The African Union is setting up a fund to finance the construction of much-needed roads, railways and power plants on the continent, its infrastructure head said, turning to new sources of cash due to donor fatigue and higher debt levels.
The continent has an estimated annual infrastructure financing deficit of $60 billion-$90 billion, the AU says, making it hard for the body to advance its goal of integrating the disparate individual markets into a single, free trade area.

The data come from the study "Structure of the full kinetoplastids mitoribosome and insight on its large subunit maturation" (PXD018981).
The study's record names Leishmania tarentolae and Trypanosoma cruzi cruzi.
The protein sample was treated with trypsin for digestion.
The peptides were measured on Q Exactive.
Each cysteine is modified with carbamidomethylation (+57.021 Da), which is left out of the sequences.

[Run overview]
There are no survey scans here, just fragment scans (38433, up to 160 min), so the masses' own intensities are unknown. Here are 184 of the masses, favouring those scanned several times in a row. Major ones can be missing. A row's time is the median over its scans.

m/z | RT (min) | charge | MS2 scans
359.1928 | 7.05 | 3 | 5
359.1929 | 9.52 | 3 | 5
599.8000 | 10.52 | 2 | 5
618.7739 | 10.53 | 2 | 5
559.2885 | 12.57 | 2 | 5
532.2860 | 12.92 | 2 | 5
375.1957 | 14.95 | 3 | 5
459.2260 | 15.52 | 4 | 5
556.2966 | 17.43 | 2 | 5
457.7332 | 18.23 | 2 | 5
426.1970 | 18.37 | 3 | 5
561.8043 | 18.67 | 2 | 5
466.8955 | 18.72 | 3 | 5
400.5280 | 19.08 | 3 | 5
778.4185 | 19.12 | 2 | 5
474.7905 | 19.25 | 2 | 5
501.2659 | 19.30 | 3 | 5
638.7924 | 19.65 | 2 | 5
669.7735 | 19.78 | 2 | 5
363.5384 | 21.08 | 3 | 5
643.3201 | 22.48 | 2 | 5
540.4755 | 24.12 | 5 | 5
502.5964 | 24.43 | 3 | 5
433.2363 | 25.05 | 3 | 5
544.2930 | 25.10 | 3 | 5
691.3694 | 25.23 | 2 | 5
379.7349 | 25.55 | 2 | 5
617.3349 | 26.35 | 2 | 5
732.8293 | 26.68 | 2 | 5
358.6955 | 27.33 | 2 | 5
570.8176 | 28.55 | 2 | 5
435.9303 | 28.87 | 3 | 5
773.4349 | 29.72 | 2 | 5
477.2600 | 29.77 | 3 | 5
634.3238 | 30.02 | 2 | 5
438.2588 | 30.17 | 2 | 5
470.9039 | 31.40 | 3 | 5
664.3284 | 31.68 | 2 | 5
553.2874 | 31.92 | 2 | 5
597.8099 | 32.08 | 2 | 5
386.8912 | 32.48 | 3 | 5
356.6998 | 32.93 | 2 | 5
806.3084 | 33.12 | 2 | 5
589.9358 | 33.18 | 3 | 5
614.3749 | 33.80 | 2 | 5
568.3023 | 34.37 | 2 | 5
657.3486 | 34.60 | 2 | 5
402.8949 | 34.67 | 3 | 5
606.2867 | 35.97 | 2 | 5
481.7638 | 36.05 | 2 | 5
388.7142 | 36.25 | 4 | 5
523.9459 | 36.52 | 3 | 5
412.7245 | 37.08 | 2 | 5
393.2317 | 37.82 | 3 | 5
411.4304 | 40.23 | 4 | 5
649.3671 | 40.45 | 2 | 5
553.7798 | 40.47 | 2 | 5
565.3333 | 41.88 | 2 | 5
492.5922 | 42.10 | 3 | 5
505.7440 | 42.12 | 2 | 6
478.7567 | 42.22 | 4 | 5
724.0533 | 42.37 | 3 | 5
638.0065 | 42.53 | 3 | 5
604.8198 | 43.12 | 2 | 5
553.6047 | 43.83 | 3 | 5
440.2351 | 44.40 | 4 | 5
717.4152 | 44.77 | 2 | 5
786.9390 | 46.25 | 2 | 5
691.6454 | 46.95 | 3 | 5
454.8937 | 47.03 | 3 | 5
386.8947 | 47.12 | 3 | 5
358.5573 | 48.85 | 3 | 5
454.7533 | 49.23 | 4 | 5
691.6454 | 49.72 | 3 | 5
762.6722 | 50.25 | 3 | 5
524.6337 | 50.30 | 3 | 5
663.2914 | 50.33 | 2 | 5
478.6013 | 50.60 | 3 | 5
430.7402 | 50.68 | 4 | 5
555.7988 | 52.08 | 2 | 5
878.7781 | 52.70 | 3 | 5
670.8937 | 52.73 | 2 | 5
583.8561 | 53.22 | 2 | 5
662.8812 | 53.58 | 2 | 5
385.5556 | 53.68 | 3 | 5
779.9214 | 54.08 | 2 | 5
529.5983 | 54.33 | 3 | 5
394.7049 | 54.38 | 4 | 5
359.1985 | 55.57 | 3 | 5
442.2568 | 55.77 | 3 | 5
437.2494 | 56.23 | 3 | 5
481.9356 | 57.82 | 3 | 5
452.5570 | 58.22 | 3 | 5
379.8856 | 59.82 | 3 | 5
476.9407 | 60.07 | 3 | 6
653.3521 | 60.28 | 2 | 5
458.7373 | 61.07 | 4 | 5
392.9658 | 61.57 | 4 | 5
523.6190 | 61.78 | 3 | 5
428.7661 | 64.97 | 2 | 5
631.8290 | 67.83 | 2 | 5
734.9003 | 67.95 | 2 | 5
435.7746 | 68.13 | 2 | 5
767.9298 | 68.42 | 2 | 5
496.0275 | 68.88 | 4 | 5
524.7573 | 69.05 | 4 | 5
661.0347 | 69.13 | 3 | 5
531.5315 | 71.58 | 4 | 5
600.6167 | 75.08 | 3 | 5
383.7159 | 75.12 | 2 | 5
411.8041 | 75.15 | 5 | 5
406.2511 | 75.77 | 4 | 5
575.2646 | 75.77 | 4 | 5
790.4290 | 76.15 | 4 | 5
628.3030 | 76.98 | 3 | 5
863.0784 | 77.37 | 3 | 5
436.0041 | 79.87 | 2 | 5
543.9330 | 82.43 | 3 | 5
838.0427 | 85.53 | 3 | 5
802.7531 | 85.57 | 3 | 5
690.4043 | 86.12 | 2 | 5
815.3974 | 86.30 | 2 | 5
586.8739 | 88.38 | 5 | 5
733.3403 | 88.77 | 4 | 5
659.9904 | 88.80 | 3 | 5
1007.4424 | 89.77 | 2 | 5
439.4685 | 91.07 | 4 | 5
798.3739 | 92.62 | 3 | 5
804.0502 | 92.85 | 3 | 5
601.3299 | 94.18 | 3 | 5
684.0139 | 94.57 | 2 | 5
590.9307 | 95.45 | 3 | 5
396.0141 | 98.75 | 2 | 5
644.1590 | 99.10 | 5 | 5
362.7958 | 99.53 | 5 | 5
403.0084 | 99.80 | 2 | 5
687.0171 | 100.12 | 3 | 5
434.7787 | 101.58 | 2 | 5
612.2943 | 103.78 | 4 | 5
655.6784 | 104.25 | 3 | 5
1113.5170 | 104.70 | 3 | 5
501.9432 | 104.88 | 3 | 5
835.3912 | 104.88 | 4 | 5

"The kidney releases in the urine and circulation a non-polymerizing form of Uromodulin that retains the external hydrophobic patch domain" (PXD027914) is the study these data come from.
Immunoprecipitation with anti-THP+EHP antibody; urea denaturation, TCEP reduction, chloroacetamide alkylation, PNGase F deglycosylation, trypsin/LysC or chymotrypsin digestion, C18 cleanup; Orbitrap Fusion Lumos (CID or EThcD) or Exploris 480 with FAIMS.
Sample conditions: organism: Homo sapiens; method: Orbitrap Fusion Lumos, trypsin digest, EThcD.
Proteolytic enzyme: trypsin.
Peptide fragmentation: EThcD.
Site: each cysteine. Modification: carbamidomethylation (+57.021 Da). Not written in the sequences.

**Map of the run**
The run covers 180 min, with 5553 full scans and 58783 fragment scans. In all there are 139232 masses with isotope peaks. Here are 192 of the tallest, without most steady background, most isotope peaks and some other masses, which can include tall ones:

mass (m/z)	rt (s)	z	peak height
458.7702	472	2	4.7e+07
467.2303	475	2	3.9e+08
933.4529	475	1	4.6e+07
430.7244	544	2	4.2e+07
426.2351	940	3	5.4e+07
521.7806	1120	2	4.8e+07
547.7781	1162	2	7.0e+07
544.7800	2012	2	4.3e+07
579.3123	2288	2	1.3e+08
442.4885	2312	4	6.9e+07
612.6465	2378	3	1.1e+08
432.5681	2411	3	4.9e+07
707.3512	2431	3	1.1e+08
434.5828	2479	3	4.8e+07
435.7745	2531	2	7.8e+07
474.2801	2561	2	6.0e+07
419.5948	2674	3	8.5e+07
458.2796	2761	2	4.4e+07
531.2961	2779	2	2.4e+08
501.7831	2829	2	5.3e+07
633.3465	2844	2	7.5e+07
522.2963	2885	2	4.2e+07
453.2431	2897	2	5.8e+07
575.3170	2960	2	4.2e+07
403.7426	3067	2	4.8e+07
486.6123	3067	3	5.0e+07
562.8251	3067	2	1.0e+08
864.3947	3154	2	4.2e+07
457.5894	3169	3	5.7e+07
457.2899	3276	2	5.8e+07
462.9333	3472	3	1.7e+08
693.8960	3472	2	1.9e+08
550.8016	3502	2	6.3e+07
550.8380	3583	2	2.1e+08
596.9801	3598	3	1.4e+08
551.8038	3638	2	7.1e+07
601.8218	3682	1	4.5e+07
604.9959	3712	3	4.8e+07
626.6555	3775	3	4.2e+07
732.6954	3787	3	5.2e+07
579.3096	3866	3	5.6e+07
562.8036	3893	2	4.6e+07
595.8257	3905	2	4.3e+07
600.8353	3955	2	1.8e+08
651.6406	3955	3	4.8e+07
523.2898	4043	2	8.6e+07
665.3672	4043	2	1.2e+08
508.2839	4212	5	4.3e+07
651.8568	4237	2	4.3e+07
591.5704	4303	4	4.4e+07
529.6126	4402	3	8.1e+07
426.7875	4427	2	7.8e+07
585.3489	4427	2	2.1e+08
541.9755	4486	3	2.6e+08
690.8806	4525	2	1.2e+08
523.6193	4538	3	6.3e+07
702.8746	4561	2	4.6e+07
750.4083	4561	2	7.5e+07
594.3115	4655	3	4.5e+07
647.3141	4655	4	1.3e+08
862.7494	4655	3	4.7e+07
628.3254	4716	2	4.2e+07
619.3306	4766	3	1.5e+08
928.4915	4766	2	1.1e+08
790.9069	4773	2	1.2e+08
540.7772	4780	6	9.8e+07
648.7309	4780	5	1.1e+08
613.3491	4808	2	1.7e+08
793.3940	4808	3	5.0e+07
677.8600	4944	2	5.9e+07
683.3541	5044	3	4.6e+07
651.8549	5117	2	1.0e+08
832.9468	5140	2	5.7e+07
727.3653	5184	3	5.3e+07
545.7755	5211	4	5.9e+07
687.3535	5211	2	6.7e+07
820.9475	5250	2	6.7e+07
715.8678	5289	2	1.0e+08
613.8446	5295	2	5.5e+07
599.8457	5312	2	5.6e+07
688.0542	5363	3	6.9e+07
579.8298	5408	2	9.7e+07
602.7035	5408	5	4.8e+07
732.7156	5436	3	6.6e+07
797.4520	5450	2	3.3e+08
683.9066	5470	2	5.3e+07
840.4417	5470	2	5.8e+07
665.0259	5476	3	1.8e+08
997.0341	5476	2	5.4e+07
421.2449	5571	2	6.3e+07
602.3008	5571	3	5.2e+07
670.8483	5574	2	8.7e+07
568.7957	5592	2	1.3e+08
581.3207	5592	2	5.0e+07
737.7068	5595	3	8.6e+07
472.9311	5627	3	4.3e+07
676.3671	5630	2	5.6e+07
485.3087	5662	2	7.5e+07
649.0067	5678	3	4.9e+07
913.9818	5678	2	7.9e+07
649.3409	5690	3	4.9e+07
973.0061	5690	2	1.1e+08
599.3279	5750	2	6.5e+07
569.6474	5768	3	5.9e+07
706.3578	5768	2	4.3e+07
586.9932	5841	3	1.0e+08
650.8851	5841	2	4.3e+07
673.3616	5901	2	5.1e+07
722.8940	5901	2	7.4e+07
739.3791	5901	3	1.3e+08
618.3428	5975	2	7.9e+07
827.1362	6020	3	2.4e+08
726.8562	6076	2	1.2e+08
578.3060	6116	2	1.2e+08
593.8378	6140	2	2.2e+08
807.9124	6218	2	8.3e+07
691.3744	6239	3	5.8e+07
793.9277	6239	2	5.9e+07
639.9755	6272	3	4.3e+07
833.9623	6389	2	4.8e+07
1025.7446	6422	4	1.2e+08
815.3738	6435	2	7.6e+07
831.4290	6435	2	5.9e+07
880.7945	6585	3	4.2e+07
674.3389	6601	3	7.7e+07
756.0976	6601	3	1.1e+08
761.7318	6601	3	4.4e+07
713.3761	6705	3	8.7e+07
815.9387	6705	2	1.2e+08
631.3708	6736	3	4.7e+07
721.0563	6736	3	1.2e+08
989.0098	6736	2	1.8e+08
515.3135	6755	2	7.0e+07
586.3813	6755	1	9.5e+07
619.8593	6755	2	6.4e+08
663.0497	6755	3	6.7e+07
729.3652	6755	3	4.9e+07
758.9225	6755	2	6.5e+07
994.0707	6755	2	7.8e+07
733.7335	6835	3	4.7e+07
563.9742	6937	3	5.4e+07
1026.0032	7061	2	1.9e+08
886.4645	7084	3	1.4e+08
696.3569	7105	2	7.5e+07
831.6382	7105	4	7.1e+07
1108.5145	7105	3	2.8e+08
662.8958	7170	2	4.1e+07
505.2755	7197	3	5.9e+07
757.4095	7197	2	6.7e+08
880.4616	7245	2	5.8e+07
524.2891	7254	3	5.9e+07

“Africa is financially starved as far as the need for infrastructure development is concerned,” Raila Odinga, who is the AU’s high representative for infrastructure, told Reuters.
The 55-nation AU is now turning to sovereign wealth funds, insurance and retirement funds in countries like South Africa, Angola, Nigeria Morocco, Egypt and Kenya, to raise the cash.
The funds will be invited to invest about 5% of their holdings, Odinga said, “which is actually going to be more lucrative for those institutions, rather than having funds lie idle”.
SOURCE: NAIROBI (Reuters)